Confirmation messages is a concept that has been in every UX Engineer's crosshairs for many years. And for the most part, the concept has been slowly evolving and pointing in the right direction. Of course, there were a few hiccups along the process, such as Windows Vista excessive amount of confirmation dialogs. Especially positive confirmations, where the user must physically confirm an action they intended to do. This had numerous negative feedback from users all over the world.
Although I agree that confirmation dialogs protect the application's integrity when an accidental deletion or click has occurred, it is completely unnecessary to reiterate to the user that his positive action was successful. There are exceptions to this rule, of course, however, they would be considered the exception, rather than the rule.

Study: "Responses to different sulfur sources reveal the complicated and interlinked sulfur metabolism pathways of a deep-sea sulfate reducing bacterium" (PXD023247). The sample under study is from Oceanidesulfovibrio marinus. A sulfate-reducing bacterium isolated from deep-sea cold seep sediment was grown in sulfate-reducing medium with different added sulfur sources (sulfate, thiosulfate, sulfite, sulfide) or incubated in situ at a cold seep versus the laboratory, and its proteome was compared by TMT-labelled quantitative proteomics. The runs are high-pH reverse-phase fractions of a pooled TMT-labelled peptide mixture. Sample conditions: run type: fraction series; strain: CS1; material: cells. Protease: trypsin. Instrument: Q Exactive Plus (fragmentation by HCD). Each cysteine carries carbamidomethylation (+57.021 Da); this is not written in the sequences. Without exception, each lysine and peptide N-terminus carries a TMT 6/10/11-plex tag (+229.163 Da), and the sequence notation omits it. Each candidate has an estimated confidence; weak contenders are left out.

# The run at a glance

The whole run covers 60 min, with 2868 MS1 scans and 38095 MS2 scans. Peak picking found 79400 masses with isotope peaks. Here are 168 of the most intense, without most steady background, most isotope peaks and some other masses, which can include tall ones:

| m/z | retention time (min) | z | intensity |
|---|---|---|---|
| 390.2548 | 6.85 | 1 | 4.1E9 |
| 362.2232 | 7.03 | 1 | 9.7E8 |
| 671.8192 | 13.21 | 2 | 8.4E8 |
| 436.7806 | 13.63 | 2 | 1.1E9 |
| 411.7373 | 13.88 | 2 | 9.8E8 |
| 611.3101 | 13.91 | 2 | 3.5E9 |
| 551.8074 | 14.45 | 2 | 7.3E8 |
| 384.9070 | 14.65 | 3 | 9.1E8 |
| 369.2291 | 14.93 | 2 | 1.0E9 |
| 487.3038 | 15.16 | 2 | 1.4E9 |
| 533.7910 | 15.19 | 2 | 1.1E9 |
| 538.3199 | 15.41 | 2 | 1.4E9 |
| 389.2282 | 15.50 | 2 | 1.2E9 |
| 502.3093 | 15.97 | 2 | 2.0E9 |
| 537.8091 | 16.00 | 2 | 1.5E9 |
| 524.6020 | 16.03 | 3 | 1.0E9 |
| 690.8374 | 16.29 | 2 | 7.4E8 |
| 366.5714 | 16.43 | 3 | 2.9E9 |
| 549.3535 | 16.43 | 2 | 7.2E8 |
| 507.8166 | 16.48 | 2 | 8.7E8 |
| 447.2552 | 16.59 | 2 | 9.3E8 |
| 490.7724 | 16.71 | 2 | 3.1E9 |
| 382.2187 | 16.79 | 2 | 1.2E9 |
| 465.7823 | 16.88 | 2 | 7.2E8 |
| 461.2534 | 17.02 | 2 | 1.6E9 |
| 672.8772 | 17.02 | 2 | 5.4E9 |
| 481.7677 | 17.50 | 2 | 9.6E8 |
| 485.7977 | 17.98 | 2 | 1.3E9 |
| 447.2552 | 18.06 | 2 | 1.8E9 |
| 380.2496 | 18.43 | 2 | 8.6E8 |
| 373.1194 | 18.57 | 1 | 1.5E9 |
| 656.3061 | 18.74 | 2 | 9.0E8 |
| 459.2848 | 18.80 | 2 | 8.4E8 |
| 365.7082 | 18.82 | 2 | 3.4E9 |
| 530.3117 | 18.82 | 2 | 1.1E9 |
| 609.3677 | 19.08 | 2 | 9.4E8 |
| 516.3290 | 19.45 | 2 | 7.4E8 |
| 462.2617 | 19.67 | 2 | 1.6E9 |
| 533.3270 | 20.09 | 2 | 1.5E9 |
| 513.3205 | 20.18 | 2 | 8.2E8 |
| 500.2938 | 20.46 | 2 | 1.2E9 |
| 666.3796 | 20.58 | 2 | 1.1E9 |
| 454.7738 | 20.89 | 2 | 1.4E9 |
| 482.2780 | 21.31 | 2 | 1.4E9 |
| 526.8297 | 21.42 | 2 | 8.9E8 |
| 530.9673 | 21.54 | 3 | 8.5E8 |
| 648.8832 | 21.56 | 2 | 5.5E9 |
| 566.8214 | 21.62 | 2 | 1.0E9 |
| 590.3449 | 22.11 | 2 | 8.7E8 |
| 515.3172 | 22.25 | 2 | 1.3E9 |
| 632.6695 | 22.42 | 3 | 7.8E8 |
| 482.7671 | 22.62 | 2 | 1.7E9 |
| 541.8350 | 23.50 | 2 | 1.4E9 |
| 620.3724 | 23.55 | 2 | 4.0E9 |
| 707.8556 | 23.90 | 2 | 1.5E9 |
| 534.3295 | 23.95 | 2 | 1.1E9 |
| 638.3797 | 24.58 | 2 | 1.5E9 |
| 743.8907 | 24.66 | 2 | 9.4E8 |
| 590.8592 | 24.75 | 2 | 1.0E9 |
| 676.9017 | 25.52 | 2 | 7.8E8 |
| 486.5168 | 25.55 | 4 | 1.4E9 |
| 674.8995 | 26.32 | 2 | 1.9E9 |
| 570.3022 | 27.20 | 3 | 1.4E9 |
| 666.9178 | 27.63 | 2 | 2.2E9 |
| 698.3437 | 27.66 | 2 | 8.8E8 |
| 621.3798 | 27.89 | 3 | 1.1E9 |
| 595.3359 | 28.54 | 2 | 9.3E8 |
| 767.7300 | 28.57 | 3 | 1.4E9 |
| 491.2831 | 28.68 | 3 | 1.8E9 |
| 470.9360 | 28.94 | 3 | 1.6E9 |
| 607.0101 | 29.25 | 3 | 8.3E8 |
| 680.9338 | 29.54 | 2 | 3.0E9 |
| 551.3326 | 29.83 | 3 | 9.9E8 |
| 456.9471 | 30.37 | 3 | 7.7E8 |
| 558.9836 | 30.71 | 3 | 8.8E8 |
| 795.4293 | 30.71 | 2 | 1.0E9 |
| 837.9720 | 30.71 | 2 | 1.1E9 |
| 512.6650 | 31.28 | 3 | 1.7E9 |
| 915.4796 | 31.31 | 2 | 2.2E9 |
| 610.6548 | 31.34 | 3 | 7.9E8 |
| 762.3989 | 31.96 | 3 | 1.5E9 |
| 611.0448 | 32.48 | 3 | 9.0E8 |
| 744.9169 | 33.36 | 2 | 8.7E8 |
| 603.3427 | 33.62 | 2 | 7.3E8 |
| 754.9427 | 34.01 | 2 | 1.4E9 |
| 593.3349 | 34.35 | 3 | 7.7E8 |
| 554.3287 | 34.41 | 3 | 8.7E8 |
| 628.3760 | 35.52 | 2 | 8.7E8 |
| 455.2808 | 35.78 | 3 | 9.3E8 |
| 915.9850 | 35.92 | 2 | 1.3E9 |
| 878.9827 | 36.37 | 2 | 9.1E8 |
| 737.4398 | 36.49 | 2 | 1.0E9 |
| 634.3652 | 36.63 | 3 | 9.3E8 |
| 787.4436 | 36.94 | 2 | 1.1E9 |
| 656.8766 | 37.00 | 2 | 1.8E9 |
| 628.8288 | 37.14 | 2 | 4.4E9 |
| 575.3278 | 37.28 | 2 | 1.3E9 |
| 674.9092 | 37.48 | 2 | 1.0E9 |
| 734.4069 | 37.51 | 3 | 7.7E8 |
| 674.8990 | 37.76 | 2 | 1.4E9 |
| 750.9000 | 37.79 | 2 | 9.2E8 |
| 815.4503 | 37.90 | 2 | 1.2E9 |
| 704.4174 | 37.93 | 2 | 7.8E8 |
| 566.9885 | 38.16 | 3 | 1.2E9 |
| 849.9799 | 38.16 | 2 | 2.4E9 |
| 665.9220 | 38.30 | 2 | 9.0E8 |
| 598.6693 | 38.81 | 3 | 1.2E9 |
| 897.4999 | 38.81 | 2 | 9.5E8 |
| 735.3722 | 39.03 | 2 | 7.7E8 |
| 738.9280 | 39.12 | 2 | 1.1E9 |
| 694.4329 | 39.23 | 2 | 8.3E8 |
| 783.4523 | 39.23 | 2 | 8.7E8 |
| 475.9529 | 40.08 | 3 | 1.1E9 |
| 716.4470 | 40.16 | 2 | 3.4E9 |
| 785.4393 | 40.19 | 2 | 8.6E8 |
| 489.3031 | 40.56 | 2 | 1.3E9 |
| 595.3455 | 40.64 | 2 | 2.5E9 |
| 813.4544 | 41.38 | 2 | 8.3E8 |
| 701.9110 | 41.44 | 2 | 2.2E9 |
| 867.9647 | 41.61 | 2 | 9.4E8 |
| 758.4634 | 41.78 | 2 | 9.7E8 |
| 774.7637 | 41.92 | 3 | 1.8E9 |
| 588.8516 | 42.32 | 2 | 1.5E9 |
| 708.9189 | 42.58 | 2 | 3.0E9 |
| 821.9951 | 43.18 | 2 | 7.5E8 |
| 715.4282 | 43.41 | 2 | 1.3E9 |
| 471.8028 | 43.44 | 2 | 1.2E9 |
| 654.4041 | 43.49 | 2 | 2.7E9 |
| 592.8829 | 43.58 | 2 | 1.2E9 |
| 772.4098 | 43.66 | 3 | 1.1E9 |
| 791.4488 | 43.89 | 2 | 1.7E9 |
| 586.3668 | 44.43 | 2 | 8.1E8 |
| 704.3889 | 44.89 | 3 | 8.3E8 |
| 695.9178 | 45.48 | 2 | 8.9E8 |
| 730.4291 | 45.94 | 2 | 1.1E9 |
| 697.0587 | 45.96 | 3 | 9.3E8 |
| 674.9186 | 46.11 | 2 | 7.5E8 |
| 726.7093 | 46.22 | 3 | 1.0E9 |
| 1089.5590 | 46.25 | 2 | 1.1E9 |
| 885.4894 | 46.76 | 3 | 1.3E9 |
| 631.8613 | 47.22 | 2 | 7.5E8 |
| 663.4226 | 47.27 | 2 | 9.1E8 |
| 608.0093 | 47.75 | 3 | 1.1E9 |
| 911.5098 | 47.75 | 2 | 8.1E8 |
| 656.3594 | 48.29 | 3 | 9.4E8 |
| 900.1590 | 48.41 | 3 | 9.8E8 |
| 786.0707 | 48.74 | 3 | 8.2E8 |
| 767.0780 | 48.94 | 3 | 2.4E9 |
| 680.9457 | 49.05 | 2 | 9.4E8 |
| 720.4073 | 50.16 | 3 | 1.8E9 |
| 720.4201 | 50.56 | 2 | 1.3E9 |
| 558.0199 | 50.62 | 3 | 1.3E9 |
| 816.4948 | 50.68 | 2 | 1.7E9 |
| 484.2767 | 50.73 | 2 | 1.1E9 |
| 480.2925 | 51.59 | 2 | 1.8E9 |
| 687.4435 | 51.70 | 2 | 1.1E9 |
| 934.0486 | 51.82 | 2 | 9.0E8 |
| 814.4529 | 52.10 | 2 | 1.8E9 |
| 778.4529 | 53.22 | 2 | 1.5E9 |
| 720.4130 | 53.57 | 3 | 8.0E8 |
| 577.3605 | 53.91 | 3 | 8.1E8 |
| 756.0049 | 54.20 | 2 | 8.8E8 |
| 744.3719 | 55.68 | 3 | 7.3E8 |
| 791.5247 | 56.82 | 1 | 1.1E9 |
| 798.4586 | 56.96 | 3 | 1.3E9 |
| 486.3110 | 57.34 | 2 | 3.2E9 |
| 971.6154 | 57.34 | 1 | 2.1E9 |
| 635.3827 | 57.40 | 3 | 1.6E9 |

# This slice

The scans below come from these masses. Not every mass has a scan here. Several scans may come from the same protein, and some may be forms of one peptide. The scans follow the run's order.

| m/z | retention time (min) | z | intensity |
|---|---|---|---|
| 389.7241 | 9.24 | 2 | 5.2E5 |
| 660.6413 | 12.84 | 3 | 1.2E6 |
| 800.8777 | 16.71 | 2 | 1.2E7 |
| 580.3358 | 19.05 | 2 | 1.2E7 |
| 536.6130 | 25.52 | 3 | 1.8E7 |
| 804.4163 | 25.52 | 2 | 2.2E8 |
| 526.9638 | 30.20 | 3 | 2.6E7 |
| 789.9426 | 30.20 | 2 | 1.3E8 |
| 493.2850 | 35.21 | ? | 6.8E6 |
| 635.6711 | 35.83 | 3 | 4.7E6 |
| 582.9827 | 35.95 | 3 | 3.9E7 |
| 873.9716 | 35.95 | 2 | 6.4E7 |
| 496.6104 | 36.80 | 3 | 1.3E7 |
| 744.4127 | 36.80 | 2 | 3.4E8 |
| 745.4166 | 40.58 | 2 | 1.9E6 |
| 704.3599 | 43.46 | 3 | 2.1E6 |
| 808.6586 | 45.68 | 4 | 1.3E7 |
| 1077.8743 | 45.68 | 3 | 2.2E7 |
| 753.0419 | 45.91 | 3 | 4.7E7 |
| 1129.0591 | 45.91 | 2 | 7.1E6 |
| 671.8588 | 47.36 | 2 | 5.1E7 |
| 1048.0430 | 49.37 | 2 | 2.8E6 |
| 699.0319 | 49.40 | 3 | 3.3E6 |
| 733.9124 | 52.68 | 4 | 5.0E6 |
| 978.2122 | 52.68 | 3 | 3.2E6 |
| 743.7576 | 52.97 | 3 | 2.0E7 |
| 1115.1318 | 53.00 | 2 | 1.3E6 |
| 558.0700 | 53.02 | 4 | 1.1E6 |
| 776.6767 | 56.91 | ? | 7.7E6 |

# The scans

A more user-friendly way to ask for confirmation in a way that it is neutral, less invasive, and more intuitive is to allow for "Undo" in a timed element. When you provide the user with an "Undo" timed link, you are respecting his human intentions to either delete or create, meanwhile creating a safety net with an option to undo that action in case it was a mistake.
UI/UX Engineer with over 13 years of web design and development experience. In my spare time, I train in martial arts: Brazilian Jiu-Jitsu and Judo.